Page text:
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Heroes helping heroes: Victoria’s Cool Aid Society gets revamped

Renovations to bring new life to downtown community centre
Trevor Botkin, HeroWork general manager, shows the centre’s soon-to-be washroom. (Austin Westphal/News Staff)

A total transformation is underway for local charity Cool Aid Society’s downtown Victoria community centre.

On Saturday (Aug. 27), HeroWork officially kicked off its “radical renovation” of the downtown community centre, which serves as an emergency shelter, daycare centre and counselling space for some of Greater Victoria’s most vulnerable.

Self-described “director of radical” and general manager of the charity revamping other charities, Trevor Botkin, said the community centre was overdue for renewal due to restrictions stemming from an old design.

“It was dimly lit – the paint hadn’t been refreshed and it was really restricted by this tiny kitchen that it had,” he recalled. “Once they started using that kitchen, they had to shut down the rest of the building because there wasn’t enough room to cook and do food prep.”

Volunteers have been working away since Aug. 8 when demolition began. Valued at roughly $700,000, the project is expected to be completed this fall. The HeroWork team anticipates anywhere from 30 to 70 volunteers – around 40 per cent of whom have experience in construction or the trades – helping each weekend until the grand reveal, scheduled for Nov. 12.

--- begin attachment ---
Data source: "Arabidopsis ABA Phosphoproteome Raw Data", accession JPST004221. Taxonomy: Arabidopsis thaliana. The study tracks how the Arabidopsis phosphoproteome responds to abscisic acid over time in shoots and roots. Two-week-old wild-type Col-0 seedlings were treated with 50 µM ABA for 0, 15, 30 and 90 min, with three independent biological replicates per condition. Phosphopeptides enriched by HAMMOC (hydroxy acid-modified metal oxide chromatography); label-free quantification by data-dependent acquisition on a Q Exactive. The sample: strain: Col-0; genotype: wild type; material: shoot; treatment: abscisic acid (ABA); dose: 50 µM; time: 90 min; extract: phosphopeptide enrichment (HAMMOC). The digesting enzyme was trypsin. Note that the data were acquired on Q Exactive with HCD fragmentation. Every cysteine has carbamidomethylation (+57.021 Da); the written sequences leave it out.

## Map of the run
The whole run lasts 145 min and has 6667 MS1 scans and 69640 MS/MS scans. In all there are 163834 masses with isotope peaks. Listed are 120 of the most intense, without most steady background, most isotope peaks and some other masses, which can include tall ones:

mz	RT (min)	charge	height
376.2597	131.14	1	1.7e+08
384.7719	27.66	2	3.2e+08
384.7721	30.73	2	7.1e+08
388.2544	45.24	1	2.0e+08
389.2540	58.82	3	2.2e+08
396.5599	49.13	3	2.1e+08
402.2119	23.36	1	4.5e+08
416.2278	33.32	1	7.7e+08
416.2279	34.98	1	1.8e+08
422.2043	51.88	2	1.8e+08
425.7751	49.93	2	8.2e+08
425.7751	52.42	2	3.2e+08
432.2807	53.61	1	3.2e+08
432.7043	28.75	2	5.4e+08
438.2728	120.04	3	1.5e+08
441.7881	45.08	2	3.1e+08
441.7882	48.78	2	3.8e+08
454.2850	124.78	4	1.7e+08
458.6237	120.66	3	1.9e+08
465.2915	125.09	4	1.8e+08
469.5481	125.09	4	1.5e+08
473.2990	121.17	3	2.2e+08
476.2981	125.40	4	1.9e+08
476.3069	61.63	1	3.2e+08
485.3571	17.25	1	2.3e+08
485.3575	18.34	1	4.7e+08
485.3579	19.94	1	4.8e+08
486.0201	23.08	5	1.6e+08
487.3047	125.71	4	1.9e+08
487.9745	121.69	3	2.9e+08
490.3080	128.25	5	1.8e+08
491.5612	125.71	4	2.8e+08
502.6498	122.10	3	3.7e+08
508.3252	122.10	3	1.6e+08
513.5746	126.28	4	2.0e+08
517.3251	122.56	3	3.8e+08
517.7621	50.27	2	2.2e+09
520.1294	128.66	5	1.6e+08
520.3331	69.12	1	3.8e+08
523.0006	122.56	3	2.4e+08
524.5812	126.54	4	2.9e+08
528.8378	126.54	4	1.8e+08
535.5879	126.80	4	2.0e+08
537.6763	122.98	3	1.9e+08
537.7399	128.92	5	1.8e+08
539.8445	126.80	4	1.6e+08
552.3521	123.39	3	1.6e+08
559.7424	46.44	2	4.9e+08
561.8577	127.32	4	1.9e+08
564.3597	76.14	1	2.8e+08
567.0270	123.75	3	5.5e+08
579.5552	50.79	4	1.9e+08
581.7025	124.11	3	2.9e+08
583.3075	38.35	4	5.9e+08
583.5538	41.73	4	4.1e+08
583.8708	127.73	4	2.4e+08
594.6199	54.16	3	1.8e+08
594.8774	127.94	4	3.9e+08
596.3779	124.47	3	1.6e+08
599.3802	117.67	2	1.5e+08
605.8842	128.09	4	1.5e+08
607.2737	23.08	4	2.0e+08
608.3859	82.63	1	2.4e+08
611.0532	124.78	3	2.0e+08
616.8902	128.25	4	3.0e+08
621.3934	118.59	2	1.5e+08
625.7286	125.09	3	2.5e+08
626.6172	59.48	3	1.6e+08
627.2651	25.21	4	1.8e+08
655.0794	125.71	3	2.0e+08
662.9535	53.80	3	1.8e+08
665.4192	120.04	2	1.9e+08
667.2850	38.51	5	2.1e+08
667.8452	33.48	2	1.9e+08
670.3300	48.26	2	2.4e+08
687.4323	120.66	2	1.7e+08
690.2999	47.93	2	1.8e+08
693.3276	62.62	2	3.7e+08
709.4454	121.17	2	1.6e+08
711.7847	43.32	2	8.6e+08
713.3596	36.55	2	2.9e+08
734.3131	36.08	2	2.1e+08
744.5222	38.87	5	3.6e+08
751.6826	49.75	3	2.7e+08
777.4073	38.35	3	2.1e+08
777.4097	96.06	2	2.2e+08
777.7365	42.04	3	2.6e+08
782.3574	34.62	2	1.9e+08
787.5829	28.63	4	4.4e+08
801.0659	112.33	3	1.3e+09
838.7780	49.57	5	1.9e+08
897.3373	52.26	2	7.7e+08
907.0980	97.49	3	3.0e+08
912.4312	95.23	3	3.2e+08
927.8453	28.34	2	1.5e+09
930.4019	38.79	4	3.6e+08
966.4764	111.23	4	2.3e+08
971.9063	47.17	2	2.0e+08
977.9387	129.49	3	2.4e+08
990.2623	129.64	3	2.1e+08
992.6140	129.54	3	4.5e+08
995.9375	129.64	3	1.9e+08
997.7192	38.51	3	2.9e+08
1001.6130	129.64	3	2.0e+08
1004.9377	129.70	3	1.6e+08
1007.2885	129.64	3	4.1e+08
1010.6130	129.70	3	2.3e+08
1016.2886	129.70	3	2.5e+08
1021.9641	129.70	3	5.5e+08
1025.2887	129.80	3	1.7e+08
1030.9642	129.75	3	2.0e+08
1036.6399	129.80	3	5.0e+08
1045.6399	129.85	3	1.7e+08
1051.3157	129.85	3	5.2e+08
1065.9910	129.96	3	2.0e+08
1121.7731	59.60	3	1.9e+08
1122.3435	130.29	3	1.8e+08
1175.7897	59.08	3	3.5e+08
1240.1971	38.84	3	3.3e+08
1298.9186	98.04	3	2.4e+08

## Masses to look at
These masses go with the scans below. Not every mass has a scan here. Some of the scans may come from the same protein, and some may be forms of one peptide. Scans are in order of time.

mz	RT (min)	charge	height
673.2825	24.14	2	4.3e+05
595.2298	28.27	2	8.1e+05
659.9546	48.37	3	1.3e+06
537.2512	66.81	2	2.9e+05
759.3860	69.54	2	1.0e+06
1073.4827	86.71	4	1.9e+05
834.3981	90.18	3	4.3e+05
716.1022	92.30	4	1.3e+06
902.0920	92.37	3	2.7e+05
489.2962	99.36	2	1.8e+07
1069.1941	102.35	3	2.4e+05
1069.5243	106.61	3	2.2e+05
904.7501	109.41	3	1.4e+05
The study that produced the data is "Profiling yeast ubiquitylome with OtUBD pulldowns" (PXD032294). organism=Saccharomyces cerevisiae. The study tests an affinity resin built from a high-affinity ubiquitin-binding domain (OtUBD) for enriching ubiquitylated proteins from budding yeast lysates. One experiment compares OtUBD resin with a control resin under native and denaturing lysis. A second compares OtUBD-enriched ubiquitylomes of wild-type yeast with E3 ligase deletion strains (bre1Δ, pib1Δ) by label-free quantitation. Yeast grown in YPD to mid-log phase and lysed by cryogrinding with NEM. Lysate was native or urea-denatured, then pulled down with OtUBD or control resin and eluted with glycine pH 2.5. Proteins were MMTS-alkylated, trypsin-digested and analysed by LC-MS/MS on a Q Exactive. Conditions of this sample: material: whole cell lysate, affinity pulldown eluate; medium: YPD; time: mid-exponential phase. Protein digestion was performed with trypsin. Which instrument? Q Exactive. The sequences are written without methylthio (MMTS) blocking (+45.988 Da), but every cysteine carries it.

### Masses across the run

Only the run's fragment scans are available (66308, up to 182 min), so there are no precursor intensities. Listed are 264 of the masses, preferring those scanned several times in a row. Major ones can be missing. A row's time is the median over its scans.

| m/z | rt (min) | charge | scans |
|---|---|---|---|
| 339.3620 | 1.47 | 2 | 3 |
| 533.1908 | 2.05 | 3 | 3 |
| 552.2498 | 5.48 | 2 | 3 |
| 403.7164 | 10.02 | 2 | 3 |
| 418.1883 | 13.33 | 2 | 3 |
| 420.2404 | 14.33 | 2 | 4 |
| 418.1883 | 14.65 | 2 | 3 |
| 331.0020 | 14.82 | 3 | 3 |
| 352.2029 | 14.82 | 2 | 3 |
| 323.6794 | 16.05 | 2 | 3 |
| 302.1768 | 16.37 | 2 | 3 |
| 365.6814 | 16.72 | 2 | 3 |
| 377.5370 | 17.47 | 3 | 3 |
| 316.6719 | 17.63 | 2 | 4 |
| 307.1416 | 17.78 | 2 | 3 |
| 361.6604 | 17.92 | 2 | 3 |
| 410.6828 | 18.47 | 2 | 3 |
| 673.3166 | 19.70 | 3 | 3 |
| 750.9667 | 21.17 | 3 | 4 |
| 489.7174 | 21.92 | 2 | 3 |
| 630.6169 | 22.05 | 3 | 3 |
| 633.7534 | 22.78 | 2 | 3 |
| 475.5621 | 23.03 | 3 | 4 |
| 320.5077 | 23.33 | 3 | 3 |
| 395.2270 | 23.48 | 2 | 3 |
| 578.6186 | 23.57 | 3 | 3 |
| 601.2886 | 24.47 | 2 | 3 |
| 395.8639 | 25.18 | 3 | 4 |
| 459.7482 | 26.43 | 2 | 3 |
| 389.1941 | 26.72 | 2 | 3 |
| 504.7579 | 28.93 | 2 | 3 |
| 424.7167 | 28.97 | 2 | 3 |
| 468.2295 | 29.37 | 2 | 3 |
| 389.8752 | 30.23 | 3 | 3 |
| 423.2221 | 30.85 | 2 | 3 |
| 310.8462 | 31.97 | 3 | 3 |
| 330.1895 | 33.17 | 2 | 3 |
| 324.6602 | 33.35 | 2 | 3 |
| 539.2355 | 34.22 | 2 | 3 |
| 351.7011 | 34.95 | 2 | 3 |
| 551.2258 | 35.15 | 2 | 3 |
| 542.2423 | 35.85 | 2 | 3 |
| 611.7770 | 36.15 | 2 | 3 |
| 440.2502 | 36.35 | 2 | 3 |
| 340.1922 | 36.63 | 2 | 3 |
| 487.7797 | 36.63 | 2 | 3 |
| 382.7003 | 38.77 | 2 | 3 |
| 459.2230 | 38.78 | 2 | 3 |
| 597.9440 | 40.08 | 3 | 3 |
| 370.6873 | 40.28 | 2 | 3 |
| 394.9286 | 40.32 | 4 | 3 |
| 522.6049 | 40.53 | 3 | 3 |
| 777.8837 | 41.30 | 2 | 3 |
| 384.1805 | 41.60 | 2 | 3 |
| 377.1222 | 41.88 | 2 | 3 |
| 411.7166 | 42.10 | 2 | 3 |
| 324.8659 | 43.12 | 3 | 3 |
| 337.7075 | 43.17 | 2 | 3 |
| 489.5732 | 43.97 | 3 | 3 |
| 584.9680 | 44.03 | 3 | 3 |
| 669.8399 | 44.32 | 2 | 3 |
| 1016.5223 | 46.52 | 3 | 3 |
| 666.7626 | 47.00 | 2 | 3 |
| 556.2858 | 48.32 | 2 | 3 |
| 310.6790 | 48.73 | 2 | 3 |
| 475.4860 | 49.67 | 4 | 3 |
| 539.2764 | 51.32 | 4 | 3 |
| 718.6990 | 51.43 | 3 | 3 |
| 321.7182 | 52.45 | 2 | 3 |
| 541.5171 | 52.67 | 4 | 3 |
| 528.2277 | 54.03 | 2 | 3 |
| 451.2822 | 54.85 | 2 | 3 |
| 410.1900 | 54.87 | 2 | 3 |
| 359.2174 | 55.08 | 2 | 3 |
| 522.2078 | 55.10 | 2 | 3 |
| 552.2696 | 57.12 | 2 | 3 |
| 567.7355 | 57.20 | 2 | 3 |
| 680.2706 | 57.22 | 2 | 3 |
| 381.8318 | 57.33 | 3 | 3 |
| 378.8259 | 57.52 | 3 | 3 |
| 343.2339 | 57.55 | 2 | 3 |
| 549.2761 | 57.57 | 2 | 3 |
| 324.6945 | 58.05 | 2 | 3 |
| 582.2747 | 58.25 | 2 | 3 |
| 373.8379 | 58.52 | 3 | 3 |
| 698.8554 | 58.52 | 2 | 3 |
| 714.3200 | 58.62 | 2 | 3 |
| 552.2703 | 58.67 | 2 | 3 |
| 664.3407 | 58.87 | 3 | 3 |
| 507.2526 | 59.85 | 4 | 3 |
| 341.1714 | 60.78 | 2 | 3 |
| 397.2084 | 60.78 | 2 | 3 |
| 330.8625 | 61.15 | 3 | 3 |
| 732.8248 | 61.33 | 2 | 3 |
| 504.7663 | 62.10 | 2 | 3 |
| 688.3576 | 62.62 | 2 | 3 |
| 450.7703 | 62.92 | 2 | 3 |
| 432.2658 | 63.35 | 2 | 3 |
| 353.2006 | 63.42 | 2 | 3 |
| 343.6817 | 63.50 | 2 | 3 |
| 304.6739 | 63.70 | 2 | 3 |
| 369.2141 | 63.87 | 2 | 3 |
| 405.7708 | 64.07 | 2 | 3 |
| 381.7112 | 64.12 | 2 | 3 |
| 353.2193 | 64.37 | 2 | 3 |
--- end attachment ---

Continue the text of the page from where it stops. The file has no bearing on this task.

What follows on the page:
New elements being added to the community centre include an expanded community kitchen, re-envisioned floor layout, new multi-purpose space, gender-neutral washrooms, exterior gathering space and more.

It’s a major upgrade without a doubt, but that’s not what’s making this renovation radical, according to Botkin.

“This project is radical because of the people involved,” he said. “This project we valued at $700,000 and we’re going to do it all with volunteers. Ninety-eight per cent of our volunteers are from the community – the general public, who all want to come together and roll up their sleeves and make a difference for a community that’s not used to people showing up with this kind of presence, power and energy. HeroWork really works to build up entire communities of vulnerable by building up the charities that directly serve them.”

Aimee North, volunteer and construction project manager, said this is the first time she’s done anything like this. “It sounded like such a good opportunity to be able to share whatever skills we have, and all pull together and do something for the community.”

This fall, HeroWork will be hosting an ’80s-themed fundraising event on Sept. 24 at Colwood Creek Park. For more information on how to get involved, visit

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Trevor Botkin, HeroWork general manager, shows what will become the centre’s new and improved kitchen. (Austin Westphal/News Staff)
Trevor Botkin, HeroWork general manager, shows a few volunteers the ropes. (Austin Westphal/News Staff)

Austin Westphal

About the Author: Austin Westphal

Austin Westphal is the newest member to join the Saanich News team.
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